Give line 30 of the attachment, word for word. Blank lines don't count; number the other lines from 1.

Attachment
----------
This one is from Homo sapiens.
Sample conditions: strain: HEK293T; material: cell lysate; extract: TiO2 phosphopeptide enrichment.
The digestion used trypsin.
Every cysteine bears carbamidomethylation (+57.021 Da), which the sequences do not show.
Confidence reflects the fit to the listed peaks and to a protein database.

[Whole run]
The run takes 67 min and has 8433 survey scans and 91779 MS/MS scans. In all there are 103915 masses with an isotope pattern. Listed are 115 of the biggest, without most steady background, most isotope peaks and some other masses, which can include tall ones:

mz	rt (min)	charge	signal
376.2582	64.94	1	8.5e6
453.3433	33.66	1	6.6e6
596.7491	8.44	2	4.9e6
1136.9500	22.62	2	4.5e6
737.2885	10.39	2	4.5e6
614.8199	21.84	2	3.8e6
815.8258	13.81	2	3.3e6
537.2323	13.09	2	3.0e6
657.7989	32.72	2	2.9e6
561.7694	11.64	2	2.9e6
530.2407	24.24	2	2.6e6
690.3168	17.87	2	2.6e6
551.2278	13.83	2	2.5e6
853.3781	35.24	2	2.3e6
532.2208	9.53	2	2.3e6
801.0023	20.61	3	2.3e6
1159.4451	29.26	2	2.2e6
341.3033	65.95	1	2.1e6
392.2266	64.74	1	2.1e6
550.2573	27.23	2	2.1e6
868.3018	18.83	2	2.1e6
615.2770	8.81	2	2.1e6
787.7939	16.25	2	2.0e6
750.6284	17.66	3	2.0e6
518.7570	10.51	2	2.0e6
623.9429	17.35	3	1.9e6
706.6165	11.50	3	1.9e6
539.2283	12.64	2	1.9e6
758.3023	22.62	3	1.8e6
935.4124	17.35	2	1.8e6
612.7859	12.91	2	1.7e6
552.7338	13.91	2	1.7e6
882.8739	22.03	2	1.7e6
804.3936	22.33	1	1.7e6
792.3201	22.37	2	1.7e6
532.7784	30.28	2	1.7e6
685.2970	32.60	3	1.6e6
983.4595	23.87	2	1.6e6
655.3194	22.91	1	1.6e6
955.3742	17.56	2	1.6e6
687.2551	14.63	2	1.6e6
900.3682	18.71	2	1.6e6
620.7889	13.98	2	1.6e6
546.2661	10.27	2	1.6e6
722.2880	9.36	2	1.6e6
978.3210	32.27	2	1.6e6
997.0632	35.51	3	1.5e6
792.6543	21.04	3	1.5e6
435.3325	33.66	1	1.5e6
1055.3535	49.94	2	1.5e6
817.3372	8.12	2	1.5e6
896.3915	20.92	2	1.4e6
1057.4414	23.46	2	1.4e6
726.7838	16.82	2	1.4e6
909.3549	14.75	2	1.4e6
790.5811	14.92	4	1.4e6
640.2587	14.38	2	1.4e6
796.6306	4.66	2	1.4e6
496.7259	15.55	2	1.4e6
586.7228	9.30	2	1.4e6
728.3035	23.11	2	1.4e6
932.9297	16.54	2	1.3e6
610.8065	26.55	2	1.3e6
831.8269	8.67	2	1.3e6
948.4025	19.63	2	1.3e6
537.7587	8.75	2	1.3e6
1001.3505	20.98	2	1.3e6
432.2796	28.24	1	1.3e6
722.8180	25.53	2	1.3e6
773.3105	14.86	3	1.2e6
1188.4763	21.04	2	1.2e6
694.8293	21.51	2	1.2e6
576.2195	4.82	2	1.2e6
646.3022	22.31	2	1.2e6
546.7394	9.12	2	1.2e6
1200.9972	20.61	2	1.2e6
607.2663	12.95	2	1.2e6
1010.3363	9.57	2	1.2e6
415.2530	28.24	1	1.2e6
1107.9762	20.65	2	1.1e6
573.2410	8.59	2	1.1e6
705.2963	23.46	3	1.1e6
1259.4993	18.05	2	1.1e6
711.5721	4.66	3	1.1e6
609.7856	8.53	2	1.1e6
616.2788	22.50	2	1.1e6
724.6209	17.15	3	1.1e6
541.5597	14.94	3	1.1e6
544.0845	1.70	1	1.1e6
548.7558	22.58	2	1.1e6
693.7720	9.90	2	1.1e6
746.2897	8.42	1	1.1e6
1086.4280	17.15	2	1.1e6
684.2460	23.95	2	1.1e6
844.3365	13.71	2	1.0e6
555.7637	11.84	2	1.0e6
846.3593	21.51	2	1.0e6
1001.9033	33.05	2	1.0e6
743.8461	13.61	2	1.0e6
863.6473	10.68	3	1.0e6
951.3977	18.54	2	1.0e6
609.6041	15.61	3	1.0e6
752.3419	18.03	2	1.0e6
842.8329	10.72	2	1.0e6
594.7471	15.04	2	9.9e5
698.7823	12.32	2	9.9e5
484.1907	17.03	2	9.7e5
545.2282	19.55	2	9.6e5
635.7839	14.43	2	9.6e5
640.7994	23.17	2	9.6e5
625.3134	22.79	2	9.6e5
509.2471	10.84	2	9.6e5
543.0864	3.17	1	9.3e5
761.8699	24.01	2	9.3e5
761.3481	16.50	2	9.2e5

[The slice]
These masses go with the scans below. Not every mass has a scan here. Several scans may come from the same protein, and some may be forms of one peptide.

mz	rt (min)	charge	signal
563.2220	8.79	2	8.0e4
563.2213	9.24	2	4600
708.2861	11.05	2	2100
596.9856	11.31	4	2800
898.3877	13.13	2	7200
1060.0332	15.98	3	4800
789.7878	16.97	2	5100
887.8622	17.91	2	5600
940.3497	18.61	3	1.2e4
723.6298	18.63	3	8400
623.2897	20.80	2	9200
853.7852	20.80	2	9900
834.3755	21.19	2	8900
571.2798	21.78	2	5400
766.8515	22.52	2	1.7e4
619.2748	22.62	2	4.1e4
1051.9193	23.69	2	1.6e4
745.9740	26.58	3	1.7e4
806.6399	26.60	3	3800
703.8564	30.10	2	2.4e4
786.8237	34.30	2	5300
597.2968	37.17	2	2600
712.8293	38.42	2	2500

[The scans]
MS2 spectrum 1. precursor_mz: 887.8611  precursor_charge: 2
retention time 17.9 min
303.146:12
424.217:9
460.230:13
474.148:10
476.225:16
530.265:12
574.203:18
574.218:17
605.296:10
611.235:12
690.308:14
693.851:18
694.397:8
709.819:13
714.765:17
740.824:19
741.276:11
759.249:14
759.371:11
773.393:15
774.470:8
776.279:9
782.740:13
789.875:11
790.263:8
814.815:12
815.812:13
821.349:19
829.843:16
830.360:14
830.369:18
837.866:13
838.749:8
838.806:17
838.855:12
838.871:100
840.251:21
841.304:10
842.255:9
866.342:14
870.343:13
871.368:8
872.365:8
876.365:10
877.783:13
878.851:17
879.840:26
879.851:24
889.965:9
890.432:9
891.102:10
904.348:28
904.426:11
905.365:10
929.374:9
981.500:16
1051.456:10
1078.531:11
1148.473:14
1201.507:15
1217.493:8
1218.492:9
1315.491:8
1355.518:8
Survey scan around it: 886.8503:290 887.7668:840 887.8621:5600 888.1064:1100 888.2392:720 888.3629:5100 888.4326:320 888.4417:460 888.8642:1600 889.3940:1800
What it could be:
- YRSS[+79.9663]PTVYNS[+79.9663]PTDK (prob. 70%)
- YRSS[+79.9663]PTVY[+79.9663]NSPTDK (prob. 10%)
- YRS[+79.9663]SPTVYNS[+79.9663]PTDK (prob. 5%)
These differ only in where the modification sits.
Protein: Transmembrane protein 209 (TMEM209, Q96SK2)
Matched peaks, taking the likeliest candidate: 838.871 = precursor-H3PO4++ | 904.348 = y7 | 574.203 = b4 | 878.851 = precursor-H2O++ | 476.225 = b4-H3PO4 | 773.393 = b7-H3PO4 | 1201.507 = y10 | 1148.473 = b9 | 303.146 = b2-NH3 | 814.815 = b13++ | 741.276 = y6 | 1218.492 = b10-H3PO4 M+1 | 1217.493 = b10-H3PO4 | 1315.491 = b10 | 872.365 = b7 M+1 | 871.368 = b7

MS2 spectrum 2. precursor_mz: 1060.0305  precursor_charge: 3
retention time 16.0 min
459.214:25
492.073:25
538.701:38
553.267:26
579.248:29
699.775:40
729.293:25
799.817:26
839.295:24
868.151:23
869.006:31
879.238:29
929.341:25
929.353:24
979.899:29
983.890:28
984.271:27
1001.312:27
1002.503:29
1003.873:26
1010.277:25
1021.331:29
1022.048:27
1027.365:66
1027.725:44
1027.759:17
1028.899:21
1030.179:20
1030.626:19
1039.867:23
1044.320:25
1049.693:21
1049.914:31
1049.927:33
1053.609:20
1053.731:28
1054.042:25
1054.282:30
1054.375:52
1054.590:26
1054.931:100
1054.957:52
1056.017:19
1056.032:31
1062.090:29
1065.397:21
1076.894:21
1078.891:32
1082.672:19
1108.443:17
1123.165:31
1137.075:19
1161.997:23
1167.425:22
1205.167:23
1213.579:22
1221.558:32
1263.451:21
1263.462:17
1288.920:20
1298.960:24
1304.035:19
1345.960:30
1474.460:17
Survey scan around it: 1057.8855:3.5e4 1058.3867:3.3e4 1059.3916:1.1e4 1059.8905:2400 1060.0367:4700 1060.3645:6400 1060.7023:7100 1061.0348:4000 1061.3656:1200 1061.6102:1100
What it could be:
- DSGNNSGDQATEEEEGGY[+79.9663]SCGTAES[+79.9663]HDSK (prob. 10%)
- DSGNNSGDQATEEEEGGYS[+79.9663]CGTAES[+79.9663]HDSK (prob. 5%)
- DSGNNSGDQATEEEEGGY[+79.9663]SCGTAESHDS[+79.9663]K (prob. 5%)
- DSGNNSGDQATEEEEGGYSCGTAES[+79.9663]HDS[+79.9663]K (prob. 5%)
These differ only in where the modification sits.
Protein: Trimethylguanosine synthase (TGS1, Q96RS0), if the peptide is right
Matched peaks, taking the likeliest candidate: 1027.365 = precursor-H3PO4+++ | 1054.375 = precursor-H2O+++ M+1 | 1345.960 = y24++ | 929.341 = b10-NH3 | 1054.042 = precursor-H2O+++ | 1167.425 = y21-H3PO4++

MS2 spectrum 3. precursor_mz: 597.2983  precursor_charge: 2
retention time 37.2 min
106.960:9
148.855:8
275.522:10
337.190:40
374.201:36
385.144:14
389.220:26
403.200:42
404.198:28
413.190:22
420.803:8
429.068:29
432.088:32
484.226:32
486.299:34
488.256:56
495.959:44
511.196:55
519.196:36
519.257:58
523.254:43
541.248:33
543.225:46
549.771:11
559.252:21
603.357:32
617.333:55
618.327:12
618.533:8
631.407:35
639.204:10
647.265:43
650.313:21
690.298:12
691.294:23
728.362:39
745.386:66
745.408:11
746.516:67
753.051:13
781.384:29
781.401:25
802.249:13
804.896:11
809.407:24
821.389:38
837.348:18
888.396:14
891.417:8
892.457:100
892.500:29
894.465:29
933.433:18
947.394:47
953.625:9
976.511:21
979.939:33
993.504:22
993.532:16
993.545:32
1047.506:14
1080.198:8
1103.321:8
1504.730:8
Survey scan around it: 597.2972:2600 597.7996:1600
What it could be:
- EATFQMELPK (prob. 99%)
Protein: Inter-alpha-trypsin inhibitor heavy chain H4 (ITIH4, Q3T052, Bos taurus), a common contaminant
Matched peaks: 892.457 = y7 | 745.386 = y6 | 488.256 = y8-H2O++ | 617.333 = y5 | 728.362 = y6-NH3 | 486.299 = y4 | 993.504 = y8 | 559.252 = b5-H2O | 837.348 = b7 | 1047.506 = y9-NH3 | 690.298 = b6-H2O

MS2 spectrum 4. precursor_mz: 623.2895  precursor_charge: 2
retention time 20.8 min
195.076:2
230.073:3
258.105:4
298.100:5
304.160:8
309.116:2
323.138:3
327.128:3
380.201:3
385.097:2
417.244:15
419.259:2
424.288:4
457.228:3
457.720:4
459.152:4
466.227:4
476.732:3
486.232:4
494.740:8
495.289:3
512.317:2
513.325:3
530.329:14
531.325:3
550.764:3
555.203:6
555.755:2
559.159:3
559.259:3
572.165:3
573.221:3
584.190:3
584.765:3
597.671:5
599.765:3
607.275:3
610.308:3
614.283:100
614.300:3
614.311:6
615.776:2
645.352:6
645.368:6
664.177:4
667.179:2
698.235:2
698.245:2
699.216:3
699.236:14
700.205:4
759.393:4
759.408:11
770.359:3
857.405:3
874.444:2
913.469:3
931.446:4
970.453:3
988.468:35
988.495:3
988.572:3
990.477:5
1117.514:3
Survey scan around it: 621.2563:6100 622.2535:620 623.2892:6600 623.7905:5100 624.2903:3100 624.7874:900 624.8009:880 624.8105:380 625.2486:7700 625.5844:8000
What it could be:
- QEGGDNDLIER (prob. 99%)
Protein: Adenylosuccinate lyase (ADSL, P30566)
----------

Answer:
615.2770	8.81	2	2.1e6